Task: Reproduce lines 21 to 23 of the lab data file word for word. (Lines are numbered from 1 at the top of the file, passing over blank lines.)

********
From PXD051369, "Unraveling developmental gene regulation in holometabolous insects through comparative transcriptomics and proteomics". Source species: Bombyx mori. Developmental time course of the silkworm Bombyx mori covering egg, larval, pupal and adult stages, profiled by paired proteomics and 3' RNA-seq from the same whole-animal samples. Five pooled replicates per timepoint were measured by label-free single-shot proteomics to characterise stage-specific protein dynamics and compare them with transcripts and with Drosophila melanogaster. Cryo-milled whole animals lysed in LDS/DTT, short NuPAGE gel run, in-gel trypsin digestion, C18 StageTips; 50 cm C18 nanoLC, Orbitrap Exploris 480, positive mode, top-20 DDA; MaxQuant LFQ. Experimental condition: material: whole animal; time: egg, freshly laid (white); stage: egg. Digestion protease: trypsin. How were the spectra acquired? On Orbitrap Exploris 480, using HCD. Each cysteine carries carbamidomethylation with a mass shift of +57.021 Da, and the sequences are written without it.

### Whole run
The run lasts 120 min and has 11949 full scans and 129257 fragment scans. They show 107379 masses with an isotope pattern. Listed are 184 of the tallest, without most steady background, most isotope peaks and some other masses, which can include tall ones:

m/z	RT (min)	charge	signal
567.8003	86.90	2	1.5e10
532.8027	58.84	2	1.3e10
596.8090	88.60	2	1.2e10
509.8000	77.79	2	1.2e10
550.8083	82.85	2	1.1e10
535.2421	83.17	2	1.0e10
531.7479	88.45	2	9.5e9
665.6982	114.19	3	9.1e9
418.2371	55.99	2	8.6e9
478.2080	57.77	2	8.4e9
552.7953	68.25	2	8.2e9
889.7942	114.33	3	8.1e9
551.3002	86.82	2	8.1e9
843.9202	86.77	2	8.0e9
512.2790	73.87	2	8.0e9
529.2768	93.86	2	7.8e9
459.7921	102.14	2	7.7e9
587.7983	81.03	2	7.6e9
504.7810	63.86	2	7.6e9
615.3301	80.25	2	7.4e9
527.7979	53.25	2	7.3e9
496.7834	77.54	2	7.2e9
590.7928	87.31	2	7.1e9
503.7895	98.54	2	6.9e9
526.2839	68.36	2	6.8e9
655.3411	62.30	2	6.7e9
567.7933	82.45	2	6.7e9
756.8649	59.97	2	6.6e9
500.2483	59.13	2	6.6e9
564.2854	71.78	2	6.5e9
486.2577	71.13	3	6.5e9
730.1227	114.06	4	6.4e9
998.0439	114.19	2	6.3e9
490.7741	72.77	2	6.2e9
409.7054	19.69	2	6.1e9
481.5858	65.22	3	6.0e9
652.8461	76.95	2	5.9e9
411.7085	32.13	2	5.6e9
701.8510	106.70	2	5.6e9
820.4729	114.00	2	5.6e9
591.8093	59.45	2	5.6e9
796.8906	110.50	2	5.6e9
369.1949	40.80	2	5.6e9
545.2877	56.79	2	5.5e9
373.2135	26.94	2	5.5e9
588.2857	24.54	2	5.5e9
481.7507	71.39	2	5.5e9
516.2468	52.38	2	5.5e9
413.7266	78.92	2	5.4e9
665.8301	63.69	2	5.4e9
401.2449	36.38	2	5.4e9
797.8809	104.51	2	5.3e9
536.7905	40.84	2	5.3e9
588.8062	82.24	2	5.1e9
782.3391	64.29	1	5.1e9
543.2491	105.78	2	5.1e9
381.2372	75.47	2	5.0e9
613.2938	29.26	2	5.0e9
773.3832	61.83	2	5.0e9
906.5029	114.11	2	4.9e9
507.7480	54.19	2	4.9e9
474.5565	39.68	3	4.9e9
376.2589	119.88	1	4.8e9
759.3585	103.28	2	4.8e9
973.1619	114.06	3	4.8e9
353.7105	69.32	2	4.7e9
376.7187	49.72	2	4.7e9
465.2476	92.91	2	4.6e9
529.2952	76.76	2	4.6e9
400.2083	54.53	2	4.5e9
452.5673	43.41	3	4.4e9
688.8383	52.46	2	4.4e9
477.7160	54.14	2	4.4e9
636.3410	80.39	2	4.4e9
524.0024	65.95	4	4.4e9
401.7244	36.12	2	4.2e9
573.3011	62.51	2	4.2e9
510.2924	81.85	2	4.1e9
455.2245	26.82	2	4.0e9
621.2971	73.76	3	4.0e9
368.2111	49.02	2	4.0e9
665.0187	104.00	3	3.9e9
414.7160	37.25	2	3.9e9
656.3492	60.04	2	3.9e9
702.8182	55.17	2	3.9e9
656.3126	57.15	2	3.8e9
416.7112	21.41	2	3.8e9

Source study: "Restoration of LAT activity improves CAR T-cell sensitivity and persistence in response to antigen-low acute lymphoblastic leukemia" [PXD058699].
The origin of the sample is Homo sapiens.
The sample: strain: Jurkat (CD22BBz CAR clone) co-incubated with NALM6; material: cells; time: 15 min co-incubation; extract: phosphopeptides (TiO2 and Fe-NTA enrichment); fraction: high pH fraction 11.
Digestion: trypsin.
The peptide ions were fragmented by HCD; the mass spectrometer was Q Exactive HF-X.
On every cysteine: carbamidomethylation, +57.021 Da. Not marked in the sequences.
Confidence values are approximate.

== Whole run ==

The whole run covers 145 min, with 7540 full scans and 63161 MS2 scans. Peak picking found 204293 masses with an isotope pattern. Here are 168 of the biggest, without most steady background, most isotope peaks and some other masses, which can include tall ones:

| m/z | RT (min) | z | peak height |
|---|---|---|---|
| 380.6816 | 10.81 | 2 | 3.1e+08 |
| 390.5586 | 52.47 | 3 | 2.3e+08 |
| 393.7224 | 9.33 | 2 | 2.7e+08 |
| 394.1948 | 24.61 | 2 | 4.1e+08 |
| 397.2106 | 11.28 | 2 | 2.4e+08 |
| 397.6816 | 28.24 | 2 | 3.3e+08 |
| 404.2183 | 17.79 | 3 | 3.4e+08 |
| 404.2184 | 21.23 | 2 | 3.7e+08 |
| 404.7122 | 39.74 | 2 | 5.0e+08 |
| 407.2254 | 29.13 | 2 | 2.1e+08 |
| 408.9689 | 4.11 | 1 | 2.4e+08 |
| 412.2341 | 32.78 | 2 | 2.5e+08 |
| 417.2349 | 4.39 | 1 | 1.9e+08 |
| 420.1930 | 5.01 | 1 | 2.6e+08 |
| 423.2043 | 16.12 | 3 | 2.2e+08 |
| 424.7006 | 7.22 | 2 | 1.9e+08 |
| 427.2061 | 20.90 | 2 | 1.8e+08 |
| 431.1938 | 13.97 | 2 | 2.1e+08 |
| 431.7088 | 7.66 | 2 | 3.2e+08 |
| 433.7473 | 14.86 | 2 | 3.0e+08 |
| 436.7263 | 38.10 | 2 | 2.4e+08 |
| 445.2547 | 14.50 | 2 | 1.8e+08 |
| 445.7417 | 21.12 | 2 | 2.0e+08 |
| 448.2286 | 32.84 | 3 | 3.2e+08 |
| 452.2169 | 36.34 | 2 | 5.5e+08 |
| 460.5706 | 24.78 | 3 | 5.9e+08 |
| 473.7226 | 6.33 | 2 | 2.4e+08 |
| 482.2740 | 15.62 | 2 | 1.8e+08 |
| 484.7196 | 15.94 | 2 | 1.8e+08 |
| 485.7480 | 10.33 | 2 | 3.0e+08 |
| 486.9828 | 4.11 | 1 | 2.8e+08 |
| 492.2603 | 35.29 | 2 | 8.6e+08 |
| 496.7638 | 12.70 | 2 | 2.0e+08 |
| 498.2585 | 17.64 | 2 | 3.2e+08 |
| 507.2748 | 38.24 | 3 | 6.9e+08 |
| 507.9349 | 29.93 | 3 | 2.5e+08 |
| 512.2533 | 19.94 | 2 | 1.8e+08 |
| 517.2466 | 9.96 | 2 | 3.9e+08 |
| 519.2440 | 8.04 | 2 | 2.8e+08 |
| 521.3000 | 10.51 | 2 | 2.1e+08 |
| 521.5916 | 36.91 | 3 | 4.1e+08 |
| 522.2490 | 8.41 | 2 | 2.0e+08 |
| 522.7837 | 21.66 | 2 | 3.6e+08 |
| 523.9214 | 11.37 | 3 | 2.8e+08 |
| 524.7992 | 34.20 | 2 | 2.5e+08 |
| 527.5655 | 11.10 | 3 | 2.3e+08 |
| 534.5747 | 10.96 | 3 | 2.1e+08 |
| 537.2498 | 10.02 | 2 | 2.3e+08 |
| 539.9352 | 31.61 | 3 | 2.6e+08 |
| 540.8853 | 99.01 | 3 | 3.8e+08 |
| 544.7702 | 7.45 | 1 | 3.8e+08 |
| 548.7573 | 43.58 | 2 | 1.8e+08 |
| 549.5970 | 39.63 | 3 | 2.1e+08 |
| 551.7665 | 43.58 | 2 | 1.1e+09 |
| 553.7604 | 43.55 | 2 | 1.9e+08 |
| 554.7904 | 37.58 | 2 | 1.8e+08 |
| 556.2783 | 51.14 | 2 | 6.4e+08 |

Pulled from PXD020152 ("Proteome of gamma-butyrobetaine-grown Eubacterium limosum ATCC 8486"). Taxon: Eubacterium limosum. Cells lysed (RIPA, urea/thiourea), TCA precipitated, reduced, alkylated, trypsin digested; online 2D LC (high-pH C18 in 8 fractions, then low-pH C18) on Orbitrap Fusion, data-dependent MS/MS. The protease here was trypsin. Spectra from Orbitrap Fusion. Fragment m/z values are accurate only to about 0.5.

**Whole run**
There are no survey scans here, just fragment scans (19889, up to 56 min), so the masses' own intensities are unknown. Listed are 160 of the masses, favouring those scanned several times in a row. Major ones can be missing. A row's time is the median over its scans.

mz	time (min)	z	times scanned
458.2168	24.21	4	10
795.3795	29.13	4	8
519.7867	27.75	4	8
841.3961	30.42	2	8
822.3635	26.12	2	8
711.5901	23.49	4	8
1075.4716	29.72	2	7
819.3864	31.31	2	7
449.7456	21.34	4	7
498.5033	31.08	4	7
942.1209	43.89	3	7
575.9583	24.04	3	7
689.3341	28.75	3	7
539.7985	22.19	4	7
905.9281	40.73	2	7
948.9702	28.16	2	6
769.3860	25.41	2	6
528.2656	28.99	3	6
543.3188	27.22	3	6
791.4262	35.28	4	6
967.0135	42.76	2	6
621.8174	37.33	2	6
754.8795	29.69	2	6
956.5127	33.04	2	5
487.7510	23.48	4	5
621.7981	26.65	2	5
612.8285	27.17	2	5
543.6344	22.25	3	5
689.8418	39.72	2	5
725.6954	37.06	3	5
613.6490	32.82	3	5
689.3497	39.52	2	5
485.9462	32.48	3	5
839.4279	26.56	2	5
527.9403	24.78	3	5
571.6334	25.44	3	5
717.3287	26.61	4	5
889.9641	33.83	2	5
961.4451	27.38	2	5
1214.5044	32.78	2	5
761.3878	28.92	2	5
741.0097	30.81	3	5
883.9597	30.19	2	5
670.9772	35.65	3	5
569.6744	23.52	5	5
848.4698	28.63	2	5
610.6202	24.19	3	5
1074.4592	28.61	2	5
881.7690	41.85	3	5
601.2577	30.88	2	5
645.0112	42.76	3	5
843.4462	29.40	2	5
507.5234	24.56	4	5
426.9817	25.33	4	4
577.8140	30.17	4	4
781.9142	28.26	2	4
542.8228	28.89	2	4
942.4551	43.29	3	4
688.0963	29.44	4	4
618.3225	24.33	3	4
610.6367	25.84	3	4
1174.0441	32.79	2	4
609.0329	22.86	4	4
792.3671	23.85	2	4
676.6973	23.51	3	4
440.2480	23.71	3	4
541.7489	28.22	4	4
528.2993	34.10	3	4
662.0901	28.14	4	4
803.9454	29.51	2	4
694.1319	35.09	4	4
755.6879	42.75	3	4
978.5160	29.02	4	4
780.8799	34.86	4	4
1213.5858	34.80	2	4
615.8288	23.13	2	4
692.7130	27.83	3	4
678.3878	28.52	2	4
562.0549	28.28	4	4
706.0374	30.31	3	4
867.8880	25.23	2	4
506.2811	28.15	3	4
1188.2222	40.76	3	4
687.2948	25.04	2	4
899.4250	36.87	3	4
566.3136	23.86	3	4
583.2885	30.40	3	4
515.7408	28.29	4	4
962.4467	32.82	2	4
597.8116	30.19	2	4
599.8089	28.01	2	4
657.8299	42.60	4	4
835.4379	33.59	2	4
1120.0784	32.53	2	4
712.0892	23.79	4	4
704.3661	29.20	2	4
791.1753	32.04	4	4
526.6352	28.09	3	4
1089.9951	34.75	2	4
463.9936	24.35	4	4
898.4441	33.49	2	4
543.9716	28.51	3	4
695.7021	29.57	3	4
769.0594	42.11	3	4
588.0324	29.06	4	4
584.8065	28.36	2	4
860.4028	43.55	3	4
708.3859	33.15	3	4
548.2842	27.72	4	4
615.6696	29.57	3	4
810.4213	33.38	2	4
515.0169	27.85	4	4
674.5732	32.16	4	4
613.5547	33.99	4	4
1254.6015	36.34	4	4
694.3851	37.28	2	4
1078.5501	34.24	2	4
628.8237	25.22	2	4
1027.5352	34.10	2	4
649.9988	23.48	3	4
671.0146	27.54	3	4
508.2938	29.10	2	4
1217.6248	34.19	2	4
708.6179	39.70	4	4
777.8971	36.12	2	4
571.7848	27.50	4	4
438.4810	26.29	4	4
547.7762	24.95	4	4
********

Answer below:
459.7921	102.14	2	7.7e9
587.7983	81.03	2	7.6e9
504.7810	63.86	2	7.6e9